From Longman Dictionary of Contemporary Englishsubordinatesub‧or‧di‧nate1 /səˈbɔːdənət $ -ˈbɔːr-/ ●○○ AWL adjective 1 in a less important position than someone else a subordinate officersubordinate to Women were subordinate to men.2 less important than something else SYN secondarysubordinate to These aims were subordinate to the main aims of the mission.
Examples from the Corpussubordinate• For a start, it is a subordinate class, and being a socialist means surrendering a culture of subordination for self-determination.• Thus the capitalist mode articulates with the peasant mode, with the latter playing a subordinate role and the former benefiting.• Admiral Ugaki promptly instructed subordinate staff officers to make a detailed study of the practicability of his plan.• Women had a subordinate status in our society.• When he is subordinate to both of them then a partnership with either animal may be established as an aid to intervention.• In the 1940s the official press had stated that economic goals would be subordinate to political objectives.subordinate to• The CIA Director is subordinate to the Secretary of Defense.subordinatesubordinate2 ●○○ AWL noun [countable] LOW POSITION OR RANKsomeone who has a lower position and less authority than someone else in an organization
Examples from the Corpussubordinate• But other senior managers had to convince their colleagues and subordinates of the value of this approach.• The idea of being evaluated by subordinates makes some managers uneasy.• The prospect of being judged by subordinates made some managers very uneasy.• Costello will have five direct subordinates.• In other words, if a manager has five subordinates, the span of control is five.• If something has gone badly, one of his subordinates will be criticized in an editorial.• Indeed, Nagumo, passive though he was, did not always leave everything to his subordinates.• By conferring with his subordinates before making any decision, the manager will take account of their advice and feelings.• The focus of change is directed toward improving the way superiors use power to manage subordinates.• If the subordinate has to be so elaborately controlled the supervisor might just as well undertake the task.• Like the subordinates, most superiors felt the managers' interface responsibilities were crucial.subordinatesub‧or‧di‧nate3 /səˈbɔːdəneɪt $ -ˈbɔːr-/ AWL verb [transitive] LOW POSITION OR RANKto put someone or something in a less important positionsubordinate somebody/something to somebody/something Why subordinate your wishes to those of your family? —subordination /səˌbɔːdəˈneɪʃən $ -ˌbɔːr-/ noun [uncountable]→ See Verb table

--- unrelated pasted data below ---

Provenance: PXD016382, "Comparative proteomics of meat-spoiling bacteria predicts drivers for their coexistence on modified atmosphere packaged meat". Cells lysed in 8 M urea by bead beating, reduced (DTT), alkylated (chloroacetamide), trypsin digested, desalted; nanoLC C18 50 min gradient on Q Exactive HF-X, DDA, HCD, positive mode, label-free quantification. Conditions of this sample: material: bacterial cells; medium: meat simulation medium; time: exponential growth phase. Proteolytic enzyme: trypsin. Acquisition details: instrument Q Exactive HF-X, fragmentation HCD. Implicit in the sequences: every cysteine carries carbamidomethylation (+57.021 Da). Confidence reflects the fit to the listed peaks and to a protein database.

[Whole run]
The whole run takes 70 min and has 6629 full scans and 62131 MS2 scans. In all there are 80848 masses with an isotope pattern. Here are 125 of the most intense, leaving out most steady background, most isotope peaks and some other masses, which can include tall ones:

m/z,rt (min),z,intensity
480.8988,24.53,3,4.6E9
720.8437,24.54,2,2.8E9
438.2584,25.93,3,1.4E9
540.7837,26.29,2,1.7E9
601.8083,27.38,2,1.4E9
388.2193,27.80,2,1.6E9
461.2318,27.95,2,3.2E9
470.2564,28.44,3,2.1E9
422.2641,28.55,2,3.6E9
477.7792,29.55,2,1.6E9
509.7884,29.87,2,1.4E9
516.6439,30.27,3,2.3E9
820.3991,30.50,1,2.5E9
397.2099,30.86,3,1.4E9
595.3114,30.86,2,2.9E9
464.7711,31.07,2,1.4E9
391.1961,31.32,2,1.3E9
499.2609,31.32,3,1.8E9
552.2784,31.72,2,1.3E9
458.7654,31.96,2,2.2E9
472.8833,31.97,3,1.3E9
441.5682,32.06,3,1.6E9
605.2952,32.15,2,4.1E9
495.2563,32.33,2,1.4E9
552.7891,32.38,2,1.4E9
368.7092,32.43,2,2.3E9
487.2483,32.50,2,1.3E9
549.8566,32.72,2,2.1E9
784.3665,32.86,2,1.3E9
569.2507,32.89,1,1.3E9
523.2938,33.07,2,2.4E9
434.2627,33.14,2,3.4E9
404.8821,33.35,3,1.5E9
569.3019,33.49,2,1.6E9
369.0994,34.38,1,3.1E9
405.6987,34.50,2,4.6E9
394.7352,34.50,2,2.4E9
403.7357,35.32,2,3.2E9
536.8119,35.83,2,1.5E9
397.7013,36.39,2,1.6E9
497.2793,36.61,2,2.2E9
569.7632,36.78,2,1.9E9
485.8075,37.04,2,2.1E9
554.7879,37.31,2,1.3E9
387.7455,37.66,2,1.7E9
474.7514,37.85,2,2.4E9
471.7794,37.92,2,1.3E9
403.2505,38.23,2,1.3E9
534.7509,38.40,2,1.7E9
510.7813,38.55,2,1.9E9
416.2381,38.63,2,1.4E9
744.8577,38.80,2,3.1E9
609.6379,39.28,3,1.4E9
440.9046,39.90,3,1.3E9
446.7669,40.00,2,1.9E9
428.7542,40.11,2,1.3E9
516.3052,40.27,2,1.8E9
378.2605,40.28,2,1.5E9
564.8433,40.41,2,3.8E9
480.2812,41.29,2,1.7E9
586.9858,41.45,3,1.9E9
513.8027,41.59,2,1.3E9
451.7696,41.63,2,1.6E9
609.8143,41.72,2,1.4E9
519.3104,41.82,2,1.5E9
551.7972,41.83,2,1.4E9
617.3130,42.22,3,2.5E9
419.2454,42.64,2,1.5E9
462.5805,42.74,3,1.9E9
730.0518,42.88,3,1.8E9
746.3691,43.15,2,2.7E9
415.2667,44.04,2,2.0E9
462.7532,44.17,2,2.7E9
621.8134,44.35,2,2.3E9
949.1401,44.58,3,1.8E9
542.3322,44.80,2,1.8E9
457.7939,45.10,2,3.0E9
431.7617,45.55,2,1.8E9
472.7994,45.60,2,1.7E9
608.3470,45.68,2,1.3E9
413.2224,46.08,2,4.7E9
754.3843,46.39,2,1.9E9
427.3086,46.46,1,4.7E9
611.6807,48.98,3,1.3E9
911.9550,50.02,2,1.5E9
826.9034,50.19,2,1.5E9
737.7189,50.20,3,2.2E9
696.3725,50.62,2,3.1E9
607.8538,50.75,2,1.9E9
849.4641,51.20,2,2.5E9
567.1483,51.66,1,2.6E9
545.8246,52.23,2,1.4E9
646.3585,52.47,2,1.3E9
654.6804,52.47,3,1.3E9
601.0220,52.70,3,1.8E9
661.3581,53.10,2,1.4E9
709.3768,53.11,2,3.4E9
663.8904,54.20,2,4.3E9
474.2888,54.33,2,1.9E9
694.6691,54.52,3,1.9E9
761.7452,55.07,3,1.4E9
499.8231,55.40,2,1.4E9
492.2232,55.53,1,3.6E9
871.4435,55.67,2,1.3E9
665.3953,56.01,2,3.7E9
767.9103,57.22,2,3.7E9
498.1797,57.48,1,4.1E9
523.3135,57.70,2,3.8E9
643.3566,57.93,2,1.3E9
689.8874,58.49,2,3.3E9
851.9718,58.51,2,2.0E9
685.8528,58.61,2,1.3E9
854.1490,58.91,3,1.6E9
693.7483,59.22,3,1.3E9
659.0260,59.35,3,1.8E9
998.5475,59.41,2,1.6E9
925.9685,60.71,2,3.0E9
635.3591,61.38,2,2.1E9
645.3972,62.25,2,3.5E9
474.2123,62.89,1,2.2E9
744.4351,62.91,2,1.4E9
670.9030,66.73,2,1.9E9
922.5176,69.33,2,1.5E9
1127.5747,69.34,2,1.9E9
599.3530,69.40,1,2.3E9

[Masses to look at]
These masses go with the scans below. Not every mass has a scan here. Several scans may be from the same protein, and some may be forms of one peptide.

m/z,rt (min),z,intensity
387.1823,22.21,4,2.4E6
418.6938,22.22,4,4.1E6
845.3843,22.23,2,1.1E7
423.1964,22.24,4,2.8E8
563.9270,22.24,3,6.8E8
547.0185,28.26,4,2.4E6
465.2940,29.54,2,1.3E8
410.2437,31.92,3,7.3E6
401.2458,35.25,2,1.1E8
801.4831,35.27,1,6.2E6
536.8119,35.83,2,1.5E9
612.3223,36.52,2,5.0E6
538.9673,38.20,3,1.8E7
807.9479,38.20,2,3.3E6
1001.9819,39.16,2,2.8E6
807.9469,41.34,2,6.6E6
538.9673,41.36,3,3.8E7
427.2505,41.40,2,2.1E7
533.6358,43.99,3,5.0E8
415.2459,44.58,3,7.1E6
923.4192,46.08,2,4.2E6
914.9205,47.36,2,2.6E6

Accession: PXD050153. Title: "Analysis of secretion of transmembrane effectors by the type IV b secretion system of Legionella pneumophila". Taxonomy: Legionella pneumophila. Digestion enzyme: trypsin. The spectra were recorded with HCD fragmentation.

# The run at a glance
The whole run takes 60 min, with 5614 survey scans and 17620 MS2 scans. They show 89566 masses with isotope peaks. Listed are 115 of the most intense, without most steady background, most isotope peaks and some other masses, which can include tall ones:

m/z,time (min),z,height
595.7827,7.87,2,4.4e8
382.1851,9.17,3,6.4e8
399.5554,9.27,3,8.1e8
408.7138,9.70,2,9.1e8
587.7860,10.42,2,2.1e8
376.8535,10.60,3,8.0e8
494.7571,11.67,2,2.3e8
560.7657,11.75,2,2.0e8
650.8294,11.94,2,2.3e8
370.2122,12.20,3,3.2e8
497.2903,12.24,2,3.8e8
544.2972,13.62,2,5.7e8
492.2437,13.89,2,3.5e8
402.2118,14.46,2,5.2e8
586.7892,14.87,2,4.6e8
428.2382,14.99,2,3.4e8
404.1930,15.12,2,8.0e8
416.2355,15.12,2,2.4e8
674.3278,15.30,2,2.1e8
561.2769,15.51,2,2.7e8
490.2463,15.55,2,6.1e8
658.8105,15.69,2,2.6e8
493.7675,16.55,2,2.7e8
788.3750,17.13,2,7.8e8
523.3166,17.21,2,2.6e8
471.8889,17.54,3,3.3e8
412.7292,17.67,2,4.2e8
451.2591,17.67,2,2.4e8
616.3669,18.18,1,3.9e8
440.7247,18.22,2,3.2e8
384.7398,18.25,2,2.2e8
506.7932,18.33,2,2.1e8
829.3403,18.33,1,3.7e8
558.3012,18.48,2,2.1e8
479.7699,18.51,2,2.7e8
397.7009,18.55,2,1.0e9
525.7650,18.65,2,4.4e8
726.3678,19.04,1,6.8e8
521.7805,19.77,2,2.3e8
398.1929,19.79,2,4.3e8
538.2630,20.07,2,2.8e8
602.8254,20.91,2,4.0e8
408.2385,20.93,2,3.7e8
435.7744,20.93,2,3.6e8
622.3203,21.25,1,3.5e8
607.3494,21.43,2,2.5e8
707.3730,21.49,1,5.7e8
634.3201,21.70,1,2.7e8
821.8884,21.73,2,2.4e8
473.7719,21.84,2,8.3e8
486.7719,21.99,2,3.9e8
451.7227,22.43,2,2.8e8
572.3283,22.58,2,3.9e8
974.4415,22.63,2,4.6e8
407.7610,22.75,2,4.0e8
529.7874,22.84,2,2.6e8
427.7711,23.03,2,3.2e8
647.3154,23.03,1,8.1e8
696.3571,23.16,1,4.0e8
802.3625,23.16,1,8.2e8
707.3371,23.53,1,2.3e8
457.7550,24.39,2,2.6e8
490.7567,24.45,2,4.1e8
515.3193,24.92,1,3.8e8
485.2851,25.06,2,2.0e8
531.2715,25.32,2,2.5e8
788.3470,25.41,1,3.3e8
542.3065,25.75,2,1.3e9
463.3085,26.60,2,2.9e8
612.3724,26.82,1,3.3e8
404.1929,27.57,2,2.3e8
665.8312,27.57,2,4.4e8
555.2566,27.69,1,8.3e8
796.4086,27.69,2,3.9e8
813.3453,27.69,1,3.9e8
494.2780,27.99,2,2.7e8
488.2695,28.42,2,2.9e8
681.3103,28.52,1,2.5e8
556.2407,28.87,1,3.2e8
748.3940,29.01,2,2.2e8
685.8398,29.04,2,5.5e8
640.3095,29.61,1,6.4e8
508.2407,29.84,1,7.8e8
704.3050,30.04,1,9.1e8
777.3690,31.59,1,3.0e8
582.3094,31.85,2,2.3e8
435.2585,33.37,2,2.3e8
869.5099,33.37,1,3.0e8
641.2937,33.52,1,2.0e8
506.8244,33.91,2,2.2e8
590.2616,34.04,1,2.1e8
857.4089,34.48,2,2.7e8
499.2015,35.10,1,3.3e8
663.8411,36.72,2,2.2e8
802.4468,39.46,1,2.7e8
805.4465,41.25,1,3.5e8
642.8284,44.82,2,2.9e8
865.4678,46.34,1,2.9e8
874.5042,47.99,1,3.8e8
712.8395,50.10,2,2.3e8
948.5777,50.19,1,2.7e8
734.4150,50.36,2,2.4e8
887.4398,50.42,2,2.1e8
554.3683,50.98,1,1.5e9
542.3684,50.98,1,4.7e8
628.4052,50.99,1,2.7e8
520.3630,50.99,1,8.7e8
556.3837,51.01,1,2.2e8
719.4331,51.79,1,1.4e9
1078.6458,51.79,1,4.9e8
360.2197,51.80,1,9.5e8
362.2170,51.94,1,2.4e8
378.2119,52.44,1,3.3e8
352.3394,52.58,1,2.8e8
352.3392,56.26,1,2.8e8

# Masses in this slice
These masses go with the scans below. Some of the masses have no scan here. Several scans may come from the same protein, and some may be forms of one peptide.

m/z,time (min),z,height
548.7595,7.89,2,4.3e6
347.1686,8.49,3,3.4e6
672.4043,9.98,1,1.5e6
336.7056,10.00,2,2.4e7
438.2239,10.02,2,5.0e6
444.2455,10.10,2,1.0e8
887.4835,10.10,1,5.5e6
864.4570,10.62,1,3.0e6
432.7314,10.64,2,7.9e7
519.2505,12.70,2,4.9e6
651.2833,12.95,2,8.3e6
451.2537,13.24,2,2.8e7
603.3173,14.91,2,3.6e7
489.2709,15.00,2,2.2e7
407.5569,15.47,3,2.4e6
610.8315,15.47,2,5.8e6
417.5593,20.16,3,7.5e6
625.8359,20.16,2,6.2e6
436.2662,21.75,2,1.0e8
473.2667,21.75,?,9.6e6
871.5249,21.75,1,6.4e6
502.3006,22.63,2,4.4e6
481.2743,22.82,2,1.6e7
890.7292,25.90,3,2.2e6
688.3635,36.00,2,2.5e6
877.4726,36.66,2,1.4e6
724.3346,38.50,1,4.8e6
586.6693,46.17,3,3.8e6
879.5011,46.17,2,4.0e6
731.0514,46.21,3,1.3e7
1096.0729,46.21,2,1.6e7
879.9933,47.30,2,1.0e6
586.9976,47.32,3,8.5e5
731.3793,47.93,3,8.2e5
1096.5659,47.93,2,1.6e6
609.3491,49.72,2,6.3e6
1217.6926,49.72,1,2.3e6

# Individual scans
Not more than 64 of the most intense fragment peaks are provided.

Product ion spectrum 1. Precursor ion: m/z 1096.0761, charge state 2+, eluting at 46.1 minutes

Examples from the Corpussubordinate• She's quite talented but she subordinates all her interests to his.• According to this view, Idealism had made the mistake of subordinating political considerations to moral considerations.• In this period, justice is subordinated to adult authority.• Did this mean that Aquitaine was going to be permanently subordinated to the ruler of the Anglo-Norman realm?• Back to Tradition was the slogan, and if that included subordinating women, so be it.• After the fall, these alliances continued, and both parties had strong interests in subordinating women.From Longman Business Dictionarysubordinatesub‧or‧di‧nate1 /səˈbɔːdənət-ˈbɔːr-/ adjective less important or powerful than something or someonea subordinate role on the committeesubordinate toa commission that is subordinate to the Security Councilsubordinatesubordinate2 noun [countable]HUMAN RESOURCESJOB someone who has a lower position and less authority than someone else in an organizationSupervisors are regularly evaluated by their subordinates.Origin subordinate1 (1400-1500) Medieval Latin past participle of subordinare “to subordinate”, from Latin ordinare; → ORDAIN